To combat neo-paganism in Europe and guarantee the continent’s future, Catholics must follow the example of St. Agnes of Rome and courageously witness to the faith, Cardinal Gerhard Müller has said.

Referring to recent controversies, the prefect emeritus of the Congregation for the Doctrine of the Faith also said a politician who “symbolically holds up the Rosary is more to be trusted than one who literally takes down the Cross of Christ.”

Cardinal Müller made the comments during a homily in his titular church of Sant’Agnese in Agone in Rome this evening on the feast day of the third-century saint.

He recalled how Catholics admire the “heroic courage” of St. Agnes, who suffered martyrdom at the age of 12 during the reign of Roman Emperor Diocletian, and the fact that in childhood she was able to “distinguish between the unique and true God and the many false gods of the pagans.”

Recalling how other early Christians also sacrificed their lives to bring the faith to ancient pagan Rome, the German cardinal noted how many people today have “forgotten — or consciously cut off — their Christian roots,” and create a “neo-pagan replacement religion” in the form of the “cosmos, our planet, evolution, the internet and technology.”

They act as if such “passing realities” somehow give man the “final foundation and stronghold,” and congratulate themselves for the “purported scientific insight” that man is “merely an animal and that after death everything ends.”

But St. Agnes, he said, “encourages us” to witness to the faith “without fear of men.”

“Only in Christianity does the future of Italy lie” and “neo-paganism is her sure doom,” he continued, adding “it is a vain effort to have dialogues with the old [Eugenio] Scalfari when the atheist concluded from them, and in a confused manner, that the Pope had denied the divinity of Christ.”

The cardinal was referring to Pope Francis’ frequent interviews with the 95-year-old communist atheist founder of the Italian daily La Repubblica newspaper.

In one of the most recently reported encounters, Scalfari alleged the Pope does not believe in the bodily resurrection of Christ but in the ‘semblance of a spirit.’ The Vatican said Scalfari’s report of the interview, which like others was not recorded, are not a “faithful account” of what was said but rather a “personal and free interpretation.”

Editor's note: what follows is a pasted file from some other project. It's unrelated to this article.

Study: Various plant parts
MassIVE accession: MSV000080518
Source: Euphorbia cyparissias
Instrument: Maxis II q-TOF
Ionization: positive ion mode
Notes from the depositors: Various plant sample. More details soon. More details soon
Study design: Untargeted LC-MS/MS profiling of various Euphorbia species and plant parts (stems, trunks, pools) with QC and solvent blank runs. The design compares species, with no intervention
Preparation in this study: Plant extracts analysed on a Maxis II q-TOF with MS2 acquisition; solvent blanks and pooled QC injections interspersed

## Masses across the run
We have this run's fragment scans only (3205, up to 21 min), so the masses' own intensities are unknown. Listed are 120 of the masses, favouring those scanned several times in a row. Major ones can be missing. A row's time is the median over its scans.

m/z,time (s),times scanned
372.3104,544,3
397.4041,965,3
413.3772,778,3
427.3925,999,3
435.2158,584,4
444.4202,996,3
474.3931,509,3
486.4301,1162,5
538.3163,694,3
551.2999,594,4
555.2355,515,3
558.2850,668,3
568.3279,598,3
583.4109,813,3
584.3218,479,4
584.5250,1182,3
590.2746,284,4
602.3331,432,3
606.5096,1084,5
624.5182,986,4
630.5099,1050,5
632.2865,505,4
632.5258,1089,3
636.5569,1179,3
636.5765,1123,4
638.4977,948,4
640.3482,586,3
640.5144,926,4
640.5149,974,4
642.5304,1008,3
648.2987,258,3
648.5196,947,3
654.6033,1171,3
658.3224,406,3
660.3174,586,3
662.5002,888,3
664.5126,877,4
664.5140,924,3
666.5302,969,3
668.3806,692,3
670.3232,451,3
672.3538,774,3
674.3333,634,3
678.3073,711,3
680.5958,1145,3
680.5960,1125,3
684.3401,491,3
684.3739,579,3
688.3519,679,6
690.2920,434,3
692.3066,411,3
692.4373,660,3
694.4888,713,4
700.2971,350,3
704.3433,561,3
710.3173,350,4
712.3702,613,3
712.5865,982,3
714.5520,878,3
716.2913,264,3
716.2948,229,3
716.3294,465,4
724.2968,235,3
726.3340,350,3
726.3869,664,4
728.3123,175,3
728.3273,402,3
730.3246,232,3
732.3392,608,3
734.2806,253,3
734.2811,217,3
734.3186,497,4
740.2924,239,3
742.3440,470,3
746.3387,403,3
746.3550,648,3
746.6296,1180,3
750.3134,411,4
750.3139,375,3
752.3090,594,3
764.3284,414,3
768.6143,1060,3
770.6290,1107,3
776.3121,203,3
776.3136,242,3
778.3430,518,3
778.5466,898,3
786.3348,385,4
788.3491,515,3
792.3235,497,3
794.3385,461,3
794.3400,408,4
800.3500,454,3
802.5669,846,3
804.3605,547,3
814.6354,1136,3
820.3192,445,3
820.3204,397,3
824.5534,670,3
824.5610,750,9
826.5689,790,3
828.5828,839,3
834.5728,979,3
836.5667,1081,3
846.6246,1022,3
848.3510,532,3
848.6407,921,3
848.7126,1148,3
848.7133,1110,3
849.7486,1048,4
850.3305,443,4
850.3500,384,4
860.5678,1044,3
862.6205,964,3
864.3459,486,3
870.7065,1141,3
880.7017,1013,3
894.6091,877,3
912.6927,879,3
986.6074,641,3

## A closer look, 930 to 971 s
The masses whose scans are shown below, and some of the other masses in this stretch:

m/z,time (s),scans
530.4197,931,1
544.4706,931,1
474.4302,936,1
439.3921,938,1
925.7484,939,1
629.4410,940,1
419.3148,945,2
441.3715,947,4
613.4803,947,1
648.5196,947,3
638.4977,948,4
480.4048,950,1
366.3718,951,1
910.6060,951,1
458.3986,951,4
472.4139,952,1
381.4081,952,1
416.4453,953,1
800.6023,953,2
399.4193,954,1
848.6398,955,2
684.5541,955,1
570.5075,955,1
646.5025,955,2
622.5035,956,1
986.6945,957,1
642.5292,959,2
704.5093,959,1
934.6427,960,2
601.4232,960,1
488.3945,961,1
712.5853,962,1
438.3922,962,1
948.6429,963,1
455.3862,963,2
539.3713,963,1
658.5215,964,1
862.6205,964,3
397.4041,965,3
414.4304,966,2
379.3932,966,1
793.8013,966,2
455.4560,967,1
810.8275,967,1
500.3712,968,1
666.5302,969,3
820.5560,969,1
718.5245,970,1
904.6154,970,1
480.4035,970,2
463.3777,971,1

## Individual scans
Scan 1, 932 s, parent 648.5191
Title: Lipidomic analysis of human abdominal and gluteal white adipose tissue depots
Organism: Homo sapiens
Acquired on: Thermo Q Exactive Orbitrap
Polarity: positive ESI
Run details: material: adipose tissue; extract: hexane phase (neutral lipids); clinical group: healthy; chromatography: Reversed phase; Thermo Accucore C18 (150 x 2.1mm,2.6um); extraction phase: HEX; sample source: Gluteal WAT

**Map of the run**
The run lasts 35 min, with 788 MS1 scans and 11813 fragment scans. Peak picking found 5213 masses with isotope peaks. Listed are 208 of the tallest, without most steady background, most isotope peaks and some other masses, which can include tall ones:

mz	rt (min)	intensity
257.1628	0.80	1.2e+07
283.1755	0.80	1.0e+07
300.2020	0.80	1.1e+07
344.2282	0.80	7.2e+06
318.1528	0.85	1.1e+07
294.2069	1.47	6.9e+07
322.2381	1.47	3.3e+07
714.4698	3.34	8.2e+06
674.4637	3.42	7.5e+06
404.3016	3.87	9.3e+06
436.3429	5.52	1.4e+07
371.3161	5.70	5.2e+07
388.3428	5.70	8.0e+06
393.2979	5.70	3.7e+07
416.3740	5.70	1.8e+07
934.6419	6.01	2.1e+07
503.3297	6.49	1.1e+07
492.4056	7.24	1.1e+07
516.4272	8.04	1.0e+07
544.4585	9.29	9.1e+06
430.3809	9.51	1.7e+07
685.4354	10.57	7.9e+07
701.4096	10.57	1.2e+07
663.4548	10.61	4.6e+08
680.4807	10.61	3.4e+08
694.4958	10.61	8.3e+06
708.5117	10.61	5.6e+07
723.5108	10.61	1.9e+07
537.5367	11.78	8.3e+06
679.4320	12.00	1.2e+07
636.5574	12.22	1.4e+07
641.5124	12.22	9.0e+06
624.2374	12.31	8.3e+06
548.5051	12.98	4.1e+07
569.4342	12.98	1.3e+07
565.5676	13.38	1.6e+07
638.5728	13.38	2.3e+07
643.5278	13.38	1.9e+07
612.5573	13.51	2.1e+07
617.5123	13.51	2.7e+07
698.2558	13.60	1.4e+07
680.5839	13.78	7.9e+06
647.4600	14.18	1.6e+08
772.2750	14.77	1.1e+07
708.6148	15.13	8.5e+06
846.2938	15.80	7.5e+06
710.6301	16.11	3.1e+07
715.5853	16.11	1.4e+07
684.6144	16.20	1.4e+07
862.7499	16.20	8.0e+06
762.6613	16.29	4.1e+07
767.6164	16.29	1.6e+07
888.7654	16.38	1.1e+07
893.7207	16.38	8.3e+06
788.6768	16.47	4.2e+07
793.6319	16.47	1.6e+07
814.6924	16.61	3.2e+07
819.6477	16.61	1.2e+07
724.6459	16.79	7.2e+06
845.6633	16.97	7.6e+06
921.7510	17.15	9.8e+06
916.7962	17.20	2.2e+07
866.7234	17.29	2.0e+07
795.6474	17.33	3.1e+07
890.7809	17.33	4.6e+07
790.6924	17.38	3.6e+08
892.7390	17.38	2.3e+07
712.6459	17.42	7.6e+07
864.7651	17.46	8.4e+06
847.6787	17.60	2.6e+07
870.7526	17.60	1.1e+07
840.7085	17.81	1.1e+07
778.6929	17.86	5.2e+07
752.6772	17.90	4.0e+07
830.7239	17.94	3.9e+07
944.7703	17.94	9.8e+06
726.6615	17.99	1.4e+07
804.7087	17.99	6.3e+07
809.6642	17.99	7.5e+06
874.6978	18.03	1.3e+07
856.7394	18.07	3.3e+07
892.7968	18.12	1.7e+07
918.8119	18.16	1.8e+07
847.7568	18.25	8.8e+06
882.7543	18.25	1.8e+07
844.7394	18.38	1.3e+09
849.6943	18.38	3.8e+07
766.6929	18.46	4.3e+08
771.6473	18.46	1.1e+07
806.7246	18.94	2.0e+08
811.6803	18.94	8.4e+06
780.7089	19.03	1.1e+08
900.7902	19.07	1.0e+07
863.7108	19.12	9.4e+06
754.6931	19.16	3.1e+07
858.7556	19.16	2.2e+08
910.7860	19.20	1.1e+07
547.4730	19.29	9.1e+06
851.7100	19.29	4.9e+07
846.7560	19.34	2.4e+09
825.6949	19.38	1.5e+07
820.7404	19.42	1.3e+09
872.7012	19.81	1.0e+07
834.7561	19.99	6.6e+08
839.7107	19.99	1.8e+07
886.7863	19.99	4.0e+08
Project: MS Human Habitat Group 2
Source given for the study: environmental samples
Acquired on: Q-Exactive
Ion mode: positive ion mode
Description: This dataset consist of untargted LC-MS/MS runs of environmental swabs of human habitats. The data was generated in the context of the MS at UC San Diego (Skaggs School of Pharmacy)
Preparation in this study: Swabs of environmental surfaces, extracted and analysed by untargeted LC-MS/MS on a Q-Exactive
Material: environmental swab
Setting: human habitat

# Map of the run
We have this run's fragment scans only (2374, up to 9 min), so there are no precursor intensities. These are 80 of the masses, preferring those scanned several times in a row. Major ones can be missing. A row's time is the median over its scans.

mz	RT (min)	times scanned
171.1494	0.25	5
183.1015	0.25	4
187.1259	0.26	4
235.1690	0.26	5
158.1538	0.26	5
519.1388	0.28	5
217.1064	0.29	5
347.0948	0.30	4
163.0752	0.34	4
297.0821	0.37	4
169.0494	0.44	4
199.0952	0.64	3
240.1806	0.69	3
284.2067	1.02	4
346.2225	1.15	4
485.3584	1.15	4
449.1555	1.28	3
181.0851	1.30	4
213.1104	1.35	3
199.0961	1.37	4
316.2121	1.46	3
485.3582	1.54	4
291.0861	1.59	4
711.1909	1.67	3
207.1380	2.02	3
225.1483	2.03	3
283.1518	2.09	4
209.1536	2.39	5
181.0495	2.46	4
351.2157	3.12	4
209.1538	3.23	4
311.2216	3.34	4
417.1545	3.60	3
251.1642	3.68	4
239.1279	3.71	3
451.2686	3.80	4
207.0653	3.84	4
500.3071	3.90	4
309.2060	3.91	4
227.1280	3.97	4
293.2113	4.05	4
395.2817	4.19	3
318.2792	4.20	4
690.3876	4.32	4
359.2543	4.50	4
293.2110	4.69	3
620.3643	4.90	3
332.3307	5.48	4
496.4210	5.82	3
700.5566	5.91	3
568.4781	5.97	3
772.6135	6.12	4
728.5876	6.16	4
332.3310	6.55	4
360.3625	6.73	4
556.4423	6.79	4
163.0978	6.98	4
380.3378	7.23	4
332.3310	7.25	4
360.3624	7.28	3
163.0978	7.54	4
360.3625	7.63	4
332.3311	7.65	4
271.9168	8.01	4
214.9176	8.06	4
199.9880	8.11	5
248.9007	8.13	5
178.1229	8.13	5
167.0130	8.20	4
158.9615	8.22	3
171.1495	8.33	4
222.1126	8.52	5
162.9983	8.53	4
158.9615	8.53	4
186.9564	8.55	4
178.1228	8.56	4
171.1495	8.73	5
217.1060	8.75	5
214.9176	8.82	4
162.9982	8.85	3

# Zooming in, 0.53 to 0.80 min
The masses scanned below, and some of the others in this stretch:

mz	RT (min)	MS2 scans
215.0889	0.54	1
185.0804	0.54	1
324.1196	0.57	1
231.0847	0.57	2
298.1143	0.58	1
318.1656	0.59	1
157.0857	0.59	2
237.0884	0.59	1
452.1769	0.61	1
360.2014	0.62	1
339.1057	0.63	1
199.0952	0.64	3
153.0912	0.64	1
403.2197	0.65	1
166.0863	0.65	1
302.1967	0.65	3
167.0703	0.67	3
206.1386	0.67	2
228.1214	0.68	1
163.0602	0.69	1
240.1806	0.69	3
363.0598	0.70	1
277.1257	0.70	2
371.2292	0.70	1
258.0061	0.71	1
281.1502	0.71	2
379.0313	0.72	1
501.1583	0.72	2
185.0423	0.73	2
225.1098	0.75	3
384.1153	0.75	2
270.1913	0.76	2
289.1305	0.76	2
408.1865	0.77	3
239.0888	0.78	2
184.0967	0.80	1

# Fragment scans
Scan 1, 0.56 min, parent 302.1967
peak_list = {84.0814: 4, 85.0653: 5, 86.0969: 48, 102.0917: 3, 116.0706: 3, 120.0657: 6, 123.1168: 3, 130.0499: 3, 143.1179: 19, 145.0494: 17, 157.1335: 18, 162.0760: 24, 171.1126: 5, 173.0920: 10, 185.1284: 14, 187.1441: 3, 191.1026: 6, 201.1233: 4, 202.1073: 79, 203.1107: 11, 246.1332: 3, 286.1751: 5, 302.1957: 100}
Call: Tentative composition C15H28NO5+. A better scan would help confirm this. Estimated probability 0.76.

Cardinal Müller said such interviews are a “vain effort” because only by “witnessing, with Saint Peter, by day and night: ‘Thou art Christ, the Son of the living God’” does a pope speak as “pope of the entire Catholic Church.”

He went on to urge Catholics to “work together” with those who are “intellectually and morally capable” to bear responsibility for the “economic, political, cultural and religious future of Europe” and added that only the “Christian image of man” will bring a “revival of the Eternal City and all of Italy.”    

Cardinal Müller then held up a Rosary and said that a politician who “symbolically holds up the Rosary is more to be trusted than one who literally takes down the Cross of Christ.” His words referred to a controversy last year when Italy’s former deputy prime minister, Matteo Salvini, often displayed a rosary during public speeches to show his Catholic identity, and proposed making it obligatory for crucifixes to be displayed in public spaces.

Salvini was strongly criticized by papal aide Jesuit Father Antonio Spadaro, who tweeted that the “cross is a sign of protest against sin, violence, injustice and death” and “never a sign of identity.” Father Spadaro also denounced the use of the Rosary in what he saw as political campaigning.

Cardinal Reinhard Marx, president of the German bishops’ conference, also opposed similar proposals to make it mandatory for crucifixes to be displayed in the entrance of all Bavarian public buildings in May 2018, earning Cardinal Marx opprobrium from some Church leaders.

Cardinal Müller has expressed sympathy for Salvini in the past, saying last year it is better to talk with him and noting it was “curious that the Pope has received the most secularist people, and not Salvini.” One must “speak with everyone in a spirit of fraternity,” he said. 

In his homily, Cardinal Müller noted that neo-paganism “denies that each man is created in the likeness of God and therefore neo-paganism is hostile toward life.”

He added that the political ideologies of right and left “are not what counts” to a Christian who is not seduced by “neo-pagan natural religions,” or atheistic “neo-liberal and neo-Marxist” ideologies.

“A mature Catholic is not in need of instructions as to which democratic politician he may elect or not,” he explained. “He who believes in God, knows only one Commandment: the love of God and of neighbor.”

The cardinal closed by stressing that Italy and Europe have a future only through a “renewal” of faith in Jesus Christ and “in the Sign of His Cross.”

He called on St. Agnes to pray to the Lord “for your Romans, for Catholic Italy, and for a Christian Europe. Amen.”